The Morton Arboretum is a 1,700-acre living tree museum located just outside of Chicago. Join us on a virtual tour of a living laboratory designed to plant and protect trees.

Paper-barked Maple
Paper-barked maple (Acer griseum) was first discovered by Western botanists on a plant collecting expedition in China in 1901. It is treasured as an ornamental tree for its coppery, flaking, paper-like bark and three-lobed leaves. It is endangered in the wild in China because its populations are isolated and trees often produce inviable seed. Scientists from The Morton Arboretum are conducting field work in China to investigate the levels of genetic diversity left in the wild in order to identify those populations of paper-barked maple that harbor the most genetic diversity. These populations are the most important to protect for conservation and horticultural purposes.
Ginkgo (Ginkgo biloba) is a long-lived tree, and the species itself is a "living fossil"—it first evolved around the same time as the dinosaurs, over 200 million years ago. Unlike other tree families, like oaks and maples, that include hundreds of species, ginkgos are the only surviving species in their family. Ginkgo is one of the most commonly cultivated trees, thriving in city parkways and gardens around the world. This is because of its incredible tolerance to urban conditions such as air pollution, poor soils, salt spray, and compacted soil. This is surprising, considering that it is actually endangered in its native range in China. The trees are slow growing and slow to reproduce, and its habitat is being destroyed by human activity.
Gansu elm
The Gansu elm (Ulmus glaucescens var. lasiocarpa) is another tree that comes from China. The specimen at The Morton Arboretum came from a seed, given to the Arboretum by the Beijing Botanical Garden in 1976. The bark is a patchwork of orange that appears to chip off of the trunk. Hopefully, due to an apparent resistance to Dutch elm disease and highly ornamental bark, we will see more of these rare trees in the future.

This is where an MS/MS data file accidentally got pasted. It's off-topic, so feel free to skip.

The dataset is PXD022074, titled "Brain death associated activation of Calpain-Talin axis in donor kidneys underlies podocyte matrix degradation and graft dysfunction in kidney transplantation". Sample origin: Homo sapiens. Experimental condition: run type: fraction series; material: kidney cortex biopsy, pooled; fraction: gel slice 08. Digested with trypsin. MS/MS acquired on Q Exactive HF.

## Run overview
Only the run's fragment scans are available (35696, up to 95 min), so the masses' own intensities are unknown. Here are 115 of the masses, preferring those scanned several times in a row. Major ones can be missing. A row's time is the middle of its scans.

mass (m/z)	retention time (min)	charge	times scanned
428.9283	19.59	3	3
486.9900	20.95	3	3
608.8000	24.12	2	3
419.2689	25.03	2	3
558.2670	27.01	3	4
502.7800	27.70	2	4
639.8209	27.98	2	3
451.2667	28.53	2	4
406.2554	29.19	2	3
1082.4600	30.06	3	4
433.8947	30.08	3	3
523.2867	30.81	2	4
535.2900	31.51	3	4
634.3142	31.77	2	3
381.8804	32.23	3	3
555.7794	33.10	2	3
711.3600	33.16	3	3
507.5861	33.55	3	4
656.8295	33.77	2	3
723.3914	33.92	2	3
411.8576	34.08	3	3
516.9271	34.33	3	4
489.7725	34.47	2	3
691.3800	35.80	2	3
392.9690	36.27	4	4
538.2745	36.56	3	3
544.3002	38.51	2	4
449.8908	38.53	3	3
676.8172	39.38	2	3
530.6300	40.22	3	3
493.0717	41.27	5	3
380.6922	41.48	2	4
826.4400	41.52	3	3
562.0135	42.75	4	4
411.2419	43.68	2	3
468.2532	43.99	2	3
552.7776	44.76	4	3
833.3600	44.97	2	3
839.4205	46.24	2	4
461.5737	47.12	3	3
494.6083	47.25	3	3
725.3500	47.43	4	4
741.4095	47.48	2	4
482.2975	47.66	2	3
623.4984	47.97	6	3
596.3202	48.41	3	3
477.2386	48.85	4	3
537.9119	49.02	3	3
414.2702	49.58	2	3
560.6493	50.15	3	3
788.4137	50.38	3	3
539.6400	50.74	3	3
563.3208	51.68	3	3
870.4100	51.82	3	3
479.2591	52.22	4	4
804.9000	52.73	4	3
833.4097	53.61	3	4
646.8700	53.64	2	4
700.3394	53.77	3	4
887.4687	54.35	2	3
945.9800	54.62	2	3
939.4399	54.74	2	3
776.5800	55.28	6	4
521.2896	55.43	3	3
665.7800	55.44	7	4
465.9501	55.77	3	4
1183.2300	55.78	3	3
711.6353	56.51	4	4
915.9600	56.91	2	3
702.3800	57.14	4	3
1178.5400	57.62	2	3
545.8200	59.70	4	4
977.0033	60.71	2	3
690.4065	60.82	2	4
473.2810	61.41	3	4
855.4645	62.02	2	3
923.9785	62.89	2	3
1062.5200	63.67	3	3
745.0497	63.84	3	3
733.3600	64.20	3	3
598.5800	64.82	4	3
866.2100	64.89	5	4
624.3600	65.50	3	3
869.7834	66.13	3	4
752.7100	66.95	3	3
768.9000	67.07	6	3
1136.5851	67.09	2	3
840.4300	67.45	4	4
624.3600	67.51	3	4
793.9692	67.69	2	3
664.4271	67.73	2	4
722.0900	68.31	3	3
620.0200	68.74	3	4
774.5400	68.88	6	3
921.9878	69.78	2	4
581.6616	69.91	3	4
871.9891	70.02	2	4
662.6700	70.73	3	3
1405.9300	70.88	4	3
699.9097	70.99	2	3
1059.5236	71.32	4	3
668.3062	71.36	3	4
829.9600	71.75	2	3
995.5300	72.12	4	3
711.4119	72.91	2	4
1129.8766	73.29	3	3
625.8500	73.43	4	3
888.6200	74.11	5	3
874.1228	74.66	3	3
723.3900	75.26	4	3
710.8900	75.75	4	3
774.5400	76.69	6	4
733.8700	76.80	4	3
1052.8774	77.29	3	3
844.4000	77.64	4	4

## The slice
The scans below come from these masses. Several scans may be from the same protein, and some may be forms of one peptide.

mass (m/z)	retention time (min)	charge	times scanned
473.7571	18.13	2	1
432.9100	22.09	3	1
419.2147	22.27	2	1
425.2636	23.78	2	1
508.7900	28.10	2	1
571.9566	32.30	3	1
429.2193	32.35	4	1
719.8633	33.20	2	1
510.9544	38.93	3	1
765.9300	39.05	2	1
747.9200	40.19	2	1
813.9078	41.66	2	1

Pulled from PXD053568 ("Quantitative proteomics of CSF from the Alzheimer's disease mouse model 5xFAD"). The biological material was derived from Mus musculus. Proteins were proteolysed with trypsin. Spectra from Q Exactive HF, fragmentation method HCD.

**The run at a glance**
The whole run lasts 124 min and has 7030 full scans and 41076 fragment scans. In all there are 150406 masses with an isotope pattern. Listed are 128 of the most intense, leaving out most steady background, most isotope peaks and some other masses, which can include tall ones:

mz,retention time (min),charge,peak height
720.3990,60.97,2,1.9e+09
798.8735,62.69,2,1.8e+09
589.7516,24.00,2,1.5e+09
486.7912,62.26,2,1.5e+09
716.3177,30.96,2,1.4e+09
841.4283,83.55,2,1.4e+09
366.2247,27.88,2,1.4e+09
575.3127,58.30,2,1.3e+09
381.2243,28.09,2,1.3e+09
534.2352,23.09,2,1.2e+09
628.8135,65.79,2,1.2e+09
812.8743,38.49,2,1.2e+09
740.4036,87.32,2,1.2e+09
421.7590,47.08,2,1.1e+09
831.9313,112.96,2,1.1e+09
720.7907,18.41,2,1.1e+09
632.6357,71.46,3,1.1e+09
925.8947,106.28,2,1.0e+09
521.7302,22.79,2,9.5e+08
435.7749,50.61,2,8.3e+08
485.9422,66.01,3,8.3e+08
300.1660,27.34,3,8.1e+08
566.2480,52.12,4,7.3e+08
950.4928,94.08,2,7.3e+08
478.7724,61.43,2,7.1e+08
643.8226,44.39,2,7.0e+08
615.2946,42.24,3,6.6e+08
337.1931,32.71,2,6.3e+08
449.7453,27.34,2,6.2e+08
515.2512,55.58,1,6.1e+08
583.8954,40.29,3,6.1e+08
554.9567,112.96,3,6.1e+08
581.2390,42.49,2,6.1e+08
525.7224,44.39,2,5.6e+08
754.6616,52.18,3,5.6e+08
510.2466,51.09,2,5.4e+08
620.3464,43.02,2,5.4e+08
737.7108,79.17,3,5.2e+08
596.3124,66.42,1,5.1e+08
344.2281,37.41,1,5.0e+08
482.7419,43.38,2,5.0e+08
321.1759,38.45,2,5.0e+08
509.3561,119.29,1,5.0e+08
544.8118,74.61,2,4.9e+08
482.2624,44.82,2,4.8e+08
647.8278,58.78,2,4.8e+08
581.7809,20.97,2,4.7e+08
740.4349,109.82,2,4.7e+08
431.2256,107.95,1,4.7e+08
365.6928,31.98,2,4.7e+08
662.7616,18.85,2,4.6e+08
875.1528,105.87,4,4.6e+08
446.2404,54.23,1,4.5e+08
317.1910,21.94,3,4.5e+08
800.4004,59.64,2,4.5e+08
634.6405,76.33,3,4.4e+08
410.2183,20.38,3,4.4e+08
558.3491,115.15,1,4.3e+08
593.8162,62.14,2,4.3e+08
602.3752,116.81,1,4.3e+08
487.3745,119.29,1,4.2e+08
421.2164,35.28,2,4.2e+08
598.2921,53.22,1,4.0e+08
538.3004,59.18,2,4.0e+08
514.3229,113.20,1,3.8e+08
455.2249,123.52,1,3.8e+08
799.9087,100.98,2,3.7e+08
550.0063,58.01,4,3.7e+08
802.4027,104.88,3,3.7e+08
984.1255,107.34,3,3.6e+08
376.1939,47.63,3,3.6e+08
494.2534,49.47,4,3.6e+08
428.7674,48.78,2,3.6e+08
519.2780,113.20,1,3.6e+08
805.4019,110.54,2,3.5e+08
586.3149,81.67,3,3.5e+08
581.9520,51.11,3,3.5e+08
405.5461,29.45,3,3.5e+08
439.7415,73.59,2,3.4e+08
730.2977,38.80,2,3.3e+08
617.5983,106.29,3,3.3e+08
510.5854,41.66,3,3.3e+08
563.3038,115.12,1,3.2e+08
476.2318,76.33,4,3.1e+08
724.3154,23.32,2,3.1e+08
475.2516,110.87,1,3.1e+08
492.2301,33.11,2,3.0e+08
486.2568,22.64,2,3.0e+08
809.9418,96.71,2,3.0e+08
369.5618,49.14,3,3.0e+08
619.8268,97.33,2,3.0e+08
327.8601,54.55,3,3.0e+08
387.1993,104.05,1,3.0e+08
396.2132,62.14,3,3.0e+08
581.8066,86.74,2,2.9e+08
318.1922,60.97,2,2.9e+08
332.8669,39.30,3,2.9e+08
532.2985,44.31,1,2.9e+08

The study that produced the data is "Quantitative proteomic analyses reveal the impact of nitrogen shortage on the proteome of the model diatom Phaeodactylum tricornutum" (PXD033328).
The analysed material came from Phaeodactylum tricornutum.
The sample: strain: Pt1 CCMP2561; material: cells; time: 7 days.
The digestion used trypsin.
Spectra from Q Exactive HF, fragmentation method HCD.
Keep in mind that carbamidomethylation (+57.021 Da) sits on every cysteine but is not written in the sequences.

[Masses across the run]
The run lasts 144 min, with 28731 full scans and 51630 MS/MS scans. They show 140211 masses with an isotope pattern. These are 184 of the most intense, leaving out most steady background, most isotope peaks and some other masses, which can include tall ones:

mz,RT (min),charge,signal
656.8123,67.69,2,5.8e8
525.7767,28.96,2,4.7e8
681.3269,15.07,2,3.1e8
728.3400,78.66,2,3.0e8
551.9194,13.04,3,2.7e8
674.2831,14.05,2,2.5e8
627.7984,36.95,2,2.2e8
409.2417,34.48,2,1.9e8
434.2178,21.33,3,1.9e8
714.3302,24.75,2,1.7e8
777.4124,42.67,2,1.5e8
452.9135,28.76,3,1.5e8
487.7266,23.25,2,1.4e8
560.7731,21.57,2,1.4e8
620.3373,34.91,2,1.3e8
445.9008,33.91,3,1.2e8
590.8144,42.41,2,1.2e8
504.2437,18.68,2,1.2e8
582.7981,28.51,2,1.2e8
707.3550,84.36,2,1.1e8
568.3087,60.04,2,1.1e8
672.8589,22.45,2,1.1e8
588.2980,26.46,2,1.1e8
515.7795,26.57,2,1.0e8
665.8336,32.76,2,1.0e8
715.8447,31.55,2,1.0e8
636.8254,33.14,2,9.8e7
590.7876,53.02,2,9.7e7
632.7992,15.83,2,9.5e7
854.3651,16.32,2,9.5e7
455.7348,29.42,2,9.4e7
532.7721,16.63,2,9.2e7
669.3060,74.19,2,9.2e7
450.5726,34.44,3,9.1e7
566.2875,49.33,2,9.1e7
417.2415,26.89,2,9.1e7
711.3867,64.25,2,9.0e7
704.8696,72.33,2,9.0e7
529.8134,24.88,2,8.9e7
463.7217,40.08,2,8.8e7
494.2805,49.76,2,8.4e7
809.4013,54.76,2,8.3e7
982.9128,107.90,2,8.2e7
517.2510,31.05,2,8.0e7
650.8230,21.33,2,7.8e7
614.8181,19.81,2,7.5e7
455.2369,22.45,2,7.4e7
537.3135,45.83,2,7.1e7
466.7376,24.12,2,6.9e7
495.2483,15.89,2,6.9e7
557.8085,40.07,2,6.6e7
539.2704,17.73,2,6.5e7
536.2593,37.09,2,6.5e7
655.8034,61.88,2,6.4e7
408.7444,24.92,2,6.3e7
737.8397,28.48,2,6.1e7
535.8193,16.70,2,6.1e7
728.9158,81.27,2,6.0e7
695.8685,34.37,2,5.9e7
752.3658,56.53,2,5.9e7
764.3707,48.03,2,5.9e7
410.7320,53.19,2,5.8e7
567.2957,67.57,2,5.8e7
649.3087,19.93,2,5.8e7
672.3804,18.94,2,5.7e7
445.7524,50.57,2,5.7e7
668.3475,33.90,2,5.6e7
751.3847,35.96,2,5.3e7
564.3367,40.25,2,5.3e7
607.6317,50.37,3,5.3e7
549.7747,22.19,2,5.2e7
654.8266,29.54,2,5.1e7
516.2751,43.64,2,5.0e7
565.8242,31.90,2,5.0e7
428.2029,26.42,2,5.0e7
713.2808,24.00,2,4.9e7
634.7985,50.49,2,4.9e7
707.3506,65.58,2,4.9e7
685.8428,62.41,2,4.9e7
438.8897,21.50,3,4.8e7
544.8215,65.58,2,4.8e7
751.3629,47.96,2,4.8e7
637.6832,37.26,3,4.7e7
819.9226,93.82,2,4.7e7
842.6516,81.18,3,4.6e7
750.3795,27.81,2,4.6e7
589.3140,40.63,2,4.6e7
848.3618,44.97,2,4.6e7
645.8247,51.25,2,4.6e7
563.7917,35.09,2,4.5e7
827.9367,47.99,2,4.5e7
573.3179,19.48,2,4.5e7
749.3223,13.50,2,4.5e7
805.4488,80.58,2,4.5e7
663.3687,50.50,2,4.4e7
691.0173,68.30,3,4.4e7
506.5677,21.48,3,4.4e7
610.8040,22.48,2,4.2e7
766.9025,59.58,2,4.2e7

Bur oak
An absolute colossal that predates the Arboretum, this tree has a perfectly rounded habit, with branches that swoop all the way to the ground. When you see a bur oak (Quercus macrocarpa) tree, look for the large, hairy capped acorns produced by this tree. Bur oaks are relatively tough trees that should be used more often in the large-scale urban environment.
Wild sweet crabapple
Look for three trees working together to create a large presence. In the spring, pink-white flowers clothe these wild sweet crabapples (Malus coronaria), filling the air with their beautiful perfume. Year-round, their low, gnarly form is quite impressive. Native crabapples like these can be found throughout the upper midwest, in woodland edges and clearings, and along fencerows.
Japanese zelkova
Closely examine this magnificent tree’s trunk to see an orange inner-bark below the gray surface. In fall, you can also enjoy a stunning mix of orange and burgundy leaves. The Japanese zelkova (Zelkova serrata) is somewhat reminiscent of the vase-shaped American elm. When used as a street tree, it will form the famous cathedral-like archways that once was created by our beloved American elms.
Tanyosho pine
Once you discover these Japanese red pines (tanyosho pines; Pinus densiflora 'Umbraculifera'), you might have a new favorite tree! The dome-shaped canopies reveal incredible red-barked trunks. At The Morton Arboretum, there are two pines that came from two different sources, but both were planted in 1924. 
Looking for a true giant? The katsura tree (Cercidiphyllum japonicum) is a medium to large tree that is native to Japan and China. It has thick, flaking bark and beautiful, heart-shaped leaves that turn bright colors in the autumn, making it a popular ornamental tree around the world.
Kentucky coffeetree
The silhouette of this huge tree is quite impressive all year round. Kentucky coffeetrees (Gymnocladus dioicus) are late to leaf out in the spring, but the form of the gnarly branches is attractive even without leaves. The seeds come in thick, brown seedpods, and as the common name implies, the seeds were once used as a coffee-substitute. At The Morton Arboretum, there is a Kentucky coffeetree planted in 1922, the year the Arboretum was founded.
Our scientists continually hunt for new trees, breed new varieties, and protect rare and endangered species. We hope these few extraordinary examples inspire you to explore more and support the Arboretum's efforts to champion our world's trees.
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